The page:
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Parents Guide To Enrolling Your Teenager in the School of Sobriety

Jim and Mary had done all they could for their son. They’d put Josh through two rehab programs, counseling, drug education classes and family therapy. He’d been suspended from school several times. He was even arrested once.

Through all of this, Josh continued to spiral out of control. His patterns of drug use, lying, and stealing were getting worse, not better. After looking into therapeutic boarding school, Jim and Mary decided the program offered a new ray of hope. The schools they researched were highly reputable; they helped teens just like Josh turn their lives around. Troubled kids entered the program completely out of control because of drug use, then left on a path of sobriety.

It was a tough decision, but Jim and Mary decided this would be best for Josh.

Making the Transition

Josh didn’t see things the same way. To Josh, being sent to therapeutic boarding school meant his parents were giving up on him – they were throwing him away. He was going to a scary new place where he knew no one. He decided they didn’t care what happened to him once he was there. All they cared about was getting him far away from them. He was hurt, angry and afraid.

Jim and Mary are making a tough decision. Like most teens trapped in substance abuse, Josh isn’t in a frame of mind to understand the decision (or know what’s best for him). If you find yourself in similar circumstances, there are several things you can do to help smooth your situation.

This process is never easy, but you can help make the transition to therapeutic boarding school as painless as possible.

As you prepare to get your child the help he needs, try the following:

  • Reassure Him of His Status
    Remind your teen that, just because he will be away from home, this doesn’t mean he’s no longer a part of the family. He will continue to be an important family member – one who will be greatly missed during his time at school.
  • Explain Future Contact
    Let your teen know you will remain in contact with him while he’s away. For many schools, this is part of the program. Parents may even receive counseling and homework assignments too. You will be in contact with your teen, along with his counselors and mentors. This process will allow you to stay in touch, monitor your teen’s progress and receive the tools you need to better assist him in the future.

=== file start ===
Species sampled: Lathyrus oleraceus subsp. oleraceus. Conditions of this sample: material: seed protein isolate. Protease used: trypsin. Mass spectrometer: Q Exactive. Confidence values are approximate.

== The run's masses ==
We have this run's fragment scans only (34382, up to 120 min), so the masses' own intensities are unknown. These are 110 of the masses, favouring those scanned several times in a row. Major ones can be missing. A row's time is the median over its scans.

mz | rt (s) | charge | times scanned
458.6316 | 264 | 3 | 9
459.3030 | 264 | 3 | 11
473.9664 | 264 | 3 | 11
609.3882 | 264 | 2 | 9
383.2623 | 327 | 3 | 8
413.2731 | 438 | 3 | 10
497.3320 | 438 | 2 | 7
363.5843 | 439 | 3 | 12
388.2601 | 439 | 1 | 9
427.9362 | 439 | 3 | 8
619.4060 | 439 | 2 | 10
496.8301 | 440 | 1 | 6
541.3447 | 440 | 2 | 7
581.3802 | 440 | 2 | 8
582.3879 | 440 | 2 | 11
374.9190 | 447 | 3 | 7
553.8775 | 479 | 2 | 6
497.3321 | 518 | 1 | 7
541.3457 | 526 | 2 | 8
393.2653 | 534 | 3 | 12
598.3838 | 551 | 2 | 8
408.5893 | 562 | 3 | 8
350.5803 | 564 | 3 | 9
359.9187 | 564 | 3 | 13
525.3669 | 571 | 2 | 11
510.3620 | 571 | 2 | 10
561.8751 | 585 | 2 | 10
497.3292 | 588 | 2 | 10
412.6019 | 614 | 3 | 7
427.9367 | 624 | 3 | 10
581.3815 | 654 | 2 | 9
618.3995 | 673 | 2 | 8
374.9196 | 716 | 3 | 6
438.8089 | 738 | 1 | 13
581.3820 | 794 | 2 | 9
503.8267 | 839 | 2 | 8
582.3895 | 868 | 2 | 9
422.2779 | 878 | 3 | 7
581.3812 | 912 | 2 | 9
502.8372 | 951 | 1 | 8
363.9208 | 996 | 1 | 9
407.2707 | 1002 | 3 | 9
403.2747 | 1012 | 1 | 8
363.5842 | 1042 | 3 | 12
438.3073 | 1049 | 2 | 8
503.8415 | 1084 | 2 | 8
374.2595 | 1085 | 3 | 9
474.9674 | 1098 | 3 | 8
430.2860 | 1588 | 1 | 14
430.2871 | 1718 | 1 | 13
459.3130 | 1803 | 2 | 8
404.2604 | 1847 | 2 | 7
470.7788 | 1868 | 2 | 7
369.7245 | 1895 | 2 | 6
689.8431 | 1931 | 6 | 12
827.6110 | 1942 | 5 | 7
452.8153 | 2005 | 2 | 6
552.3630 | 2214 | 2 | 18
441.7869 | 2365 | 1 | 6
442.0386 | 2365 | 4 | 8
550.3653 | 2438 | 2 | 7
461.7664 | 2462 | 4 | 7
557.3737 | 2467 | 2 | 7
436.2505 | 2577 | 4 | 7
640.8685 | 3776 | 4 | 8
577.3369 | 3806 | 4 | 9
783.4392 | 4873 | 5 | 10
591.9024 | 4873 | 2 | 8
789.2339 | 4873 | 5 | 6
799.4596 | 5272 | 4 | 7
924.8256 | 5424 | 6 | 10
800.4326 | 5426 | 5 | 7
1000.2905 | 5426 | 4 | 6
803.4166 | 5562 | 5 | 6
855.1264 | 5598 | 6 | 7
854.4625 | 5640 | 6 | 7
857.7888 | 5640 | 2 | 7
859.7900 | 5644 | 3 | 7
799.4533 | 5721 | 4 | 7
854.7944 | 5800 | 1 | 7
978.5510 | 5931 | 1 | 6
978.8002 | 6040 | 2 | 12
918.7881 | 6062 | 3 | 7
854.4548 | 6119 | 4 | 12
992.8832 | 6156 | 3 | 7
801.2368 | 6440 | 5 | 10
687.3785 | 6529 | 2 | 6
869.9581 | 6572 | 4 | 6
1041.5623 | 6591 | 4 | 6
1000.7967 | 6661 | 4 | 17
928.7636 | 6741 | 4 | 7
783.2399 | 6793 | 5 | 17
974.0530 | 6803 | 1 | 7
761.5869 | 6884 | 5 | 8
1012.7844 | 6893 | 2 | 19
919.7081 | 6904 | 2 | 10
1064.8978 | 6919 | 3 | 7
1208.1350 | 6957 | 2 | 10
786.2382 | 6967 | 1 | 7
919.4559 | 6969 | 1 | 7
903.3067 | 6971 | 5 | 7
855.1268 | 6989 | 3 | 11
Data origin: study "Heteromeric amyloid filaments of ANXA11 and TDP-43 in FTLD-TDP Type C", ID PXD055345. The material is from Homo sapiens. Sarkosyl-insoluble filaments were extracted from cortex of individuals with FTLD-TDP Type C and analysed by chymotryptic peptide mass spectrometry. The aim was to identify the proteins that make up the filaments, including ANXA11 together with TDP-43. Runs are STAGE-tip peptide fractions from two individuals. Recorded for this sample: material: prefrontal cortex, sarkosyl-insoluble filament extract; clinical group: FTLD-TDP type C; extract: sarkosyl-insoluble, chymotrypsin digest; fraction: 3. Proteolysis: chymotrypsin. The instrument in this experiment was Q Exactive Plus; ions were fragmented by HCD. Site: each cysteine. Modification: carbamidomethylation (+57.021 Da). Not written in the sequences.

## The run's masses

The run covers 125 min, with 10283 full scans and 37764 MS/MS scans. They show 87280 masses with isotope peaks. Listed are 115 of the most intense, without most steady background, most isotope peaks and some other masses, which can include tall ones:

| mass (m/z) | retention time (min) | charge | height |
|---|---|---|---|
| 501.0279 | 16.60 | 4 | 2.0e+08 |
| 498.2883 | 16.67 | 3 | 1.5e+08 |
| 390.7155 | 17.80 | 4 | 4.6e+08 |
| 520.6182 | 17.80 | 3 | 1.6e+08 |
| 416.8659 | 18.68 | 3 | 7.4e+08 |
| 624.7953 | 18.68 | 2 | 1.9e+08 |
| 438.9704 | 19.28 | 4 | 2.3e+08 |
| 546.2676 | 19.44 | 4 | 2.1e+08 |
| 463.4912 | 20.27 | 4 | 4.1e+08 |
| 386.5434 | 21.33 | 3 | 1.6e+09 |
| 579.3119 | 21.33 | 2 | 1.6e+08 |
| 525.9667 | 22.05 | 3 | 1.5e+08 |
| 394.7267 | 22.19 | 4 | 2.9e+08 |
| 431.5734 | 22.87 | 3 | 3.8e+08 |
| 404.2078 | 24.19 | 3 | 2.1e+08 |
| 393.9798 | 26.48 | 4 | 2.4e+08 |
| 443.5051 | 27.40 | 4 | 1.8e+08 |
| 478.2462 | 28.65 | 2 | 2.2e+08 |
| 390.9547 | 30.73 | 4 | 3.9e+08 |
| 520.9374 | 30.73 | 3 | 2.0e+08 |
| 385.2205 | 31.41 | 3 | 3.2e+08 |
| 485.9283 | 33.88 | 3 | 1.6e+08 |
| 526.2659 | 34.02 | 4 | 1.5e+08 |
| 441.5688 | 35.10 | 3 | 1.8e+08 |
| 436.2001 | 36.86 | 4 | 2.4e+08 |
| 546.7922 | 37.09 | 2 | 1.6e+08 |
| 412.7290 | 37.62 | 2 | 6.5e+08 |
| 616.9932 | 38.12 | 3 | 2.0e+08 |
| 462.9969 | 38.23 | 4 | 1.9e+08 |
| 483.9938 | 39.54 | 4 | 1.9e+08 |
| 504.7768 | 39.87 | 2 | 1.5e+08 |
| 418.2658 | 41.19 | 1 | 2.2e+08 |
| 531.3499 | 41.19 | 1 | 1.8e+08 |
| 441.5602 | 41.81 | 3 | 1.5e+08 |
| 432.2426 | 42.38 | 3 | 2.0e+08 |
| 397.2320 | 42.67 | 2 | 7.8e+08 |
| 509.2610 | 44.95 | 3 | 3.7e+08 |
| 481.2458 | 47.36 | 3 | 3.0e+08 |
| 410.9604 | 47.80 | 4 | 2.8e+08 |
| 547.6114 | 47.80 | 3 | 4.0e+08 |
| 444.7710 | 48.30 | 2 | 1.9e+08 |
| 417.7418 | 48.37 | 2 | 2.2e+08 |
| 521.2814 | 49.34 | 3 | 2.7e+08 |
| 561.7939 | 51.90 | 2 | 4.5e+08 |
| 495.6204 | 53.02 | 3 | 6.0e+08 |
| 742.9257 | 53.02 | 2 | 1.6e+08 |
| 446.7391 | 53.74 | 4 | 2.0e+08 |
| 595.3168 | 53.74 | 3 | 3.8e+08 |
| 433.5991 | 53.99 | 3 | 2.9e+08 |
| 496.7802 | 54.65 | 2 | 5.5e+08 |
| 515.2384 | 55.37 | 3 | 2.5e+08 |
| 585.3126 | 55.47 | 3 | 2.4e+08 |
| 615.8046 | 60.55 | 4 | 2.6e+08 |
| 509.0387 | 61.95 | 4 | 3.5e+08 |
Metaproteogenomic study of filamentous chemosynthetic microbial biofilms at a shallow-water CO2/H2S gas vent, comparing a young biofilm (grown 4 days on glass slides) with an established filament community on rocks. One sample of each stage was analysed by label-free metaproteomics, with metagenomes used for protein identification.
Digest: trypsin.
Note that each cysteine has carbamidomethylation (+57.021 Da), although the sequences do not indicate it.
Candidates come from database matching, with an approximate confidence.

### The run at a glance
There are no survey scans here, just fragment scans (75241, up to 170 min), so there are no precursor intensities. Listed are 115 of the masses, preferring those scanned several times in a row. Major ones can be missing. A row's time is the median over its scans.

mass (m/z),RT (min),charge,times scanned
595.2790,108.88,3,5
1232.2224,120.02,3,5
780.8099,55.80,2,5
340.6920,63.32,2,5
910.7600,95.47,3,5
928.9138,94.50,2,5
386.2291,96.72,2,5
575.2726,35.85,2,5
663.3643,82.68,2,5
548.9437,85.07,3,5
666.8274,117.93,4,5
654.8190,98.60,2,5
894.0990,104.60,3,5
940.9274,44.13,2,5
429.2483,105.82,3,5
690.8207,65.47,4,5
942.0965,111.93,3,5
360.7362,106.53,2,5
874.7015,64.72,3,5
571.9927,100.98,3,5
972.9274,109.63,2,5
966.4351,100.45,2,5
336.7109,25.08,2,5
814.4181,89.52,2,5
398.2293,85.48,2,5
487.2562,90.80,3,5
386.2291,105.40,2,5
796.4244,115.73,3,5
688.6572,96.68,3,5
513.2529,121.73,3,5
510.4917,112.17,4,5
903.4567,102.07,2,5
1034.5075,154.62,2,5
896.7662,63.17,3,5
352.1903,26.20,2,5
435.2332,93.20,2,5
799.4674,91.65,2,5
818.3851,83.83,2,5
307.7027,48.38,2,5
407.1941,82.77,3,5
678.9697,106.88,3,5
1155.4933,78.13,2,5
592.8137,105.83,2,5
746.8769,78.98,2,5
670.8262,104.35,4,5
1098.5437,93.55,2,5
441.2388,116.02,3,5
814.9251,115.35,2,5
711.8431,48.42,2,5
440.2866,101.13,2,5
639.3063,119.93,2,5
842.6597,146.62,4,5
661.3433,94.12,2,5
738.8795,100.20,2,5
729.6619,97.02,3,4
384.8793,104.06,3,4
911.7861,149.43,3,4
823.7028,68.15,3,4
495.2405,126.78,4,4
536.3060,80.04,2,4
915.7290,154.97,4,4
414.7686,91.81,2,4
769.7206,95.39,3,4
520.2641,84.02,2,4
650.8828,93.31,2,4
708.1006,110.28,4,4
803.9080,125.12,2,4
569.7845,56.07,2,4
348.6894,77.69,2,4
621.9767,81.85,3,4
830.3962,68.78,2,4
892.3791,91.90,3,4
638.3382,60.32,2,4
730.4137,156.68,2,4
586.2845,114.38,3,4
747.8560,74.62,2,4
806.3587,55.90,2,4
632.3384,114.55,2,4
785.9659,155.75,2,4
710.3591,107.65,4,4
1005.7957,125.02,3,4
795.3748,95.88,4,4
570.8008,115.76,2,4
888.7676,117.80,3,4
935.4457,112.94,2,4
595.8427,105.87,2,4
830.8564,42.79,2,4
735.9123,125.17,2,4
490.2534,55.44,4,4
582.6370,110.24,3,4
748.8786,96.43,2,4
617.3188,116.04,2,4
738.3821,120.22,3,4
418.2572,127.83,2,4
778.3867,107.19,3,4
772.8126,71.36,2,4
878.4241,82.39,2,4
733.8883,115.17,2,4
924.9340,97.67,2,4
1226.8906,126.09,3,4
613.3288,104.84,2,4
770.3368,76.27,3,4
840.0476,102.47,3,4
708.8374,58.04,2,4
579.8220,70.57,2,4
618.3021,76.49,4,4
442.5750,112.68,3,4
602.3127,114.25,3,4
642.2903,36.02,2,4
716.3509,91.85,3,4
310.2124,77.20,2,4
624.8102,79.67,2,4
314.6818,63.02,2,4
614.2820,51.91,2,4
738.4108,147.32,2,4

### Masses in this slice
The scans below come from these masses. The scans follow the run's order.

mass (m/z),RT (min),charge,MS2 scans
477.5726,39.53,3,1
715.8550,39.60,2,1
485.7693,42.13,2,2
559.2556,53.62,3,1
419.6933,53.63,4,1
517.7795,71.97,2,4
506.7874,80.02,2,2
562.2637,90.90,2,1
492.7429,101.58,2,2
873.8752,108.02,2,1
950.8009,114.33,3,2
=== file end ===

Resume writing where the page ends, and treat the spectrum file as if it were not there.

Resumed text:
• Make a Plan
    It may be hard to plan for the future with so many unknown variables. However, part of your teen’s hurt and fear is probably based in their unknowns. Will he ever be welcomed back? Will he have to stay there forever? Speak with your child about your hopes for his future. Let him know what should happen after schooling is complete. For example, if he’s successful in the program, he can live with you while pursuing additional education. Give him some frame of reference for what to expect after he’s “sent away.”
  • Provide the Details
    It might be hard to get him to listen, but give your teen information about where he’s going. Let him know you have researched the school and are sure it is a reputable, helpful place, which you trust will be good for him. Share what you know about the program and what it will be like for him there. (Be discerning on these points. Sharing some aspects of the program may make him dread it even more. Don’t emphasize a program’s rigorous exercise program if you know he hates physical activity. Focus on the positives.)
  • Explain the Why
    Your teen probably won’t want to hear it (and may be even less likely to understand it at the time) but let him know why you made this decision. Since you’ve likely tried everything else by this point, your teen probably realizes (at some level) the reasons behind your decision. Still, communicating clearly how you all arrived at this crossroads is a good thing to cover before he leaves.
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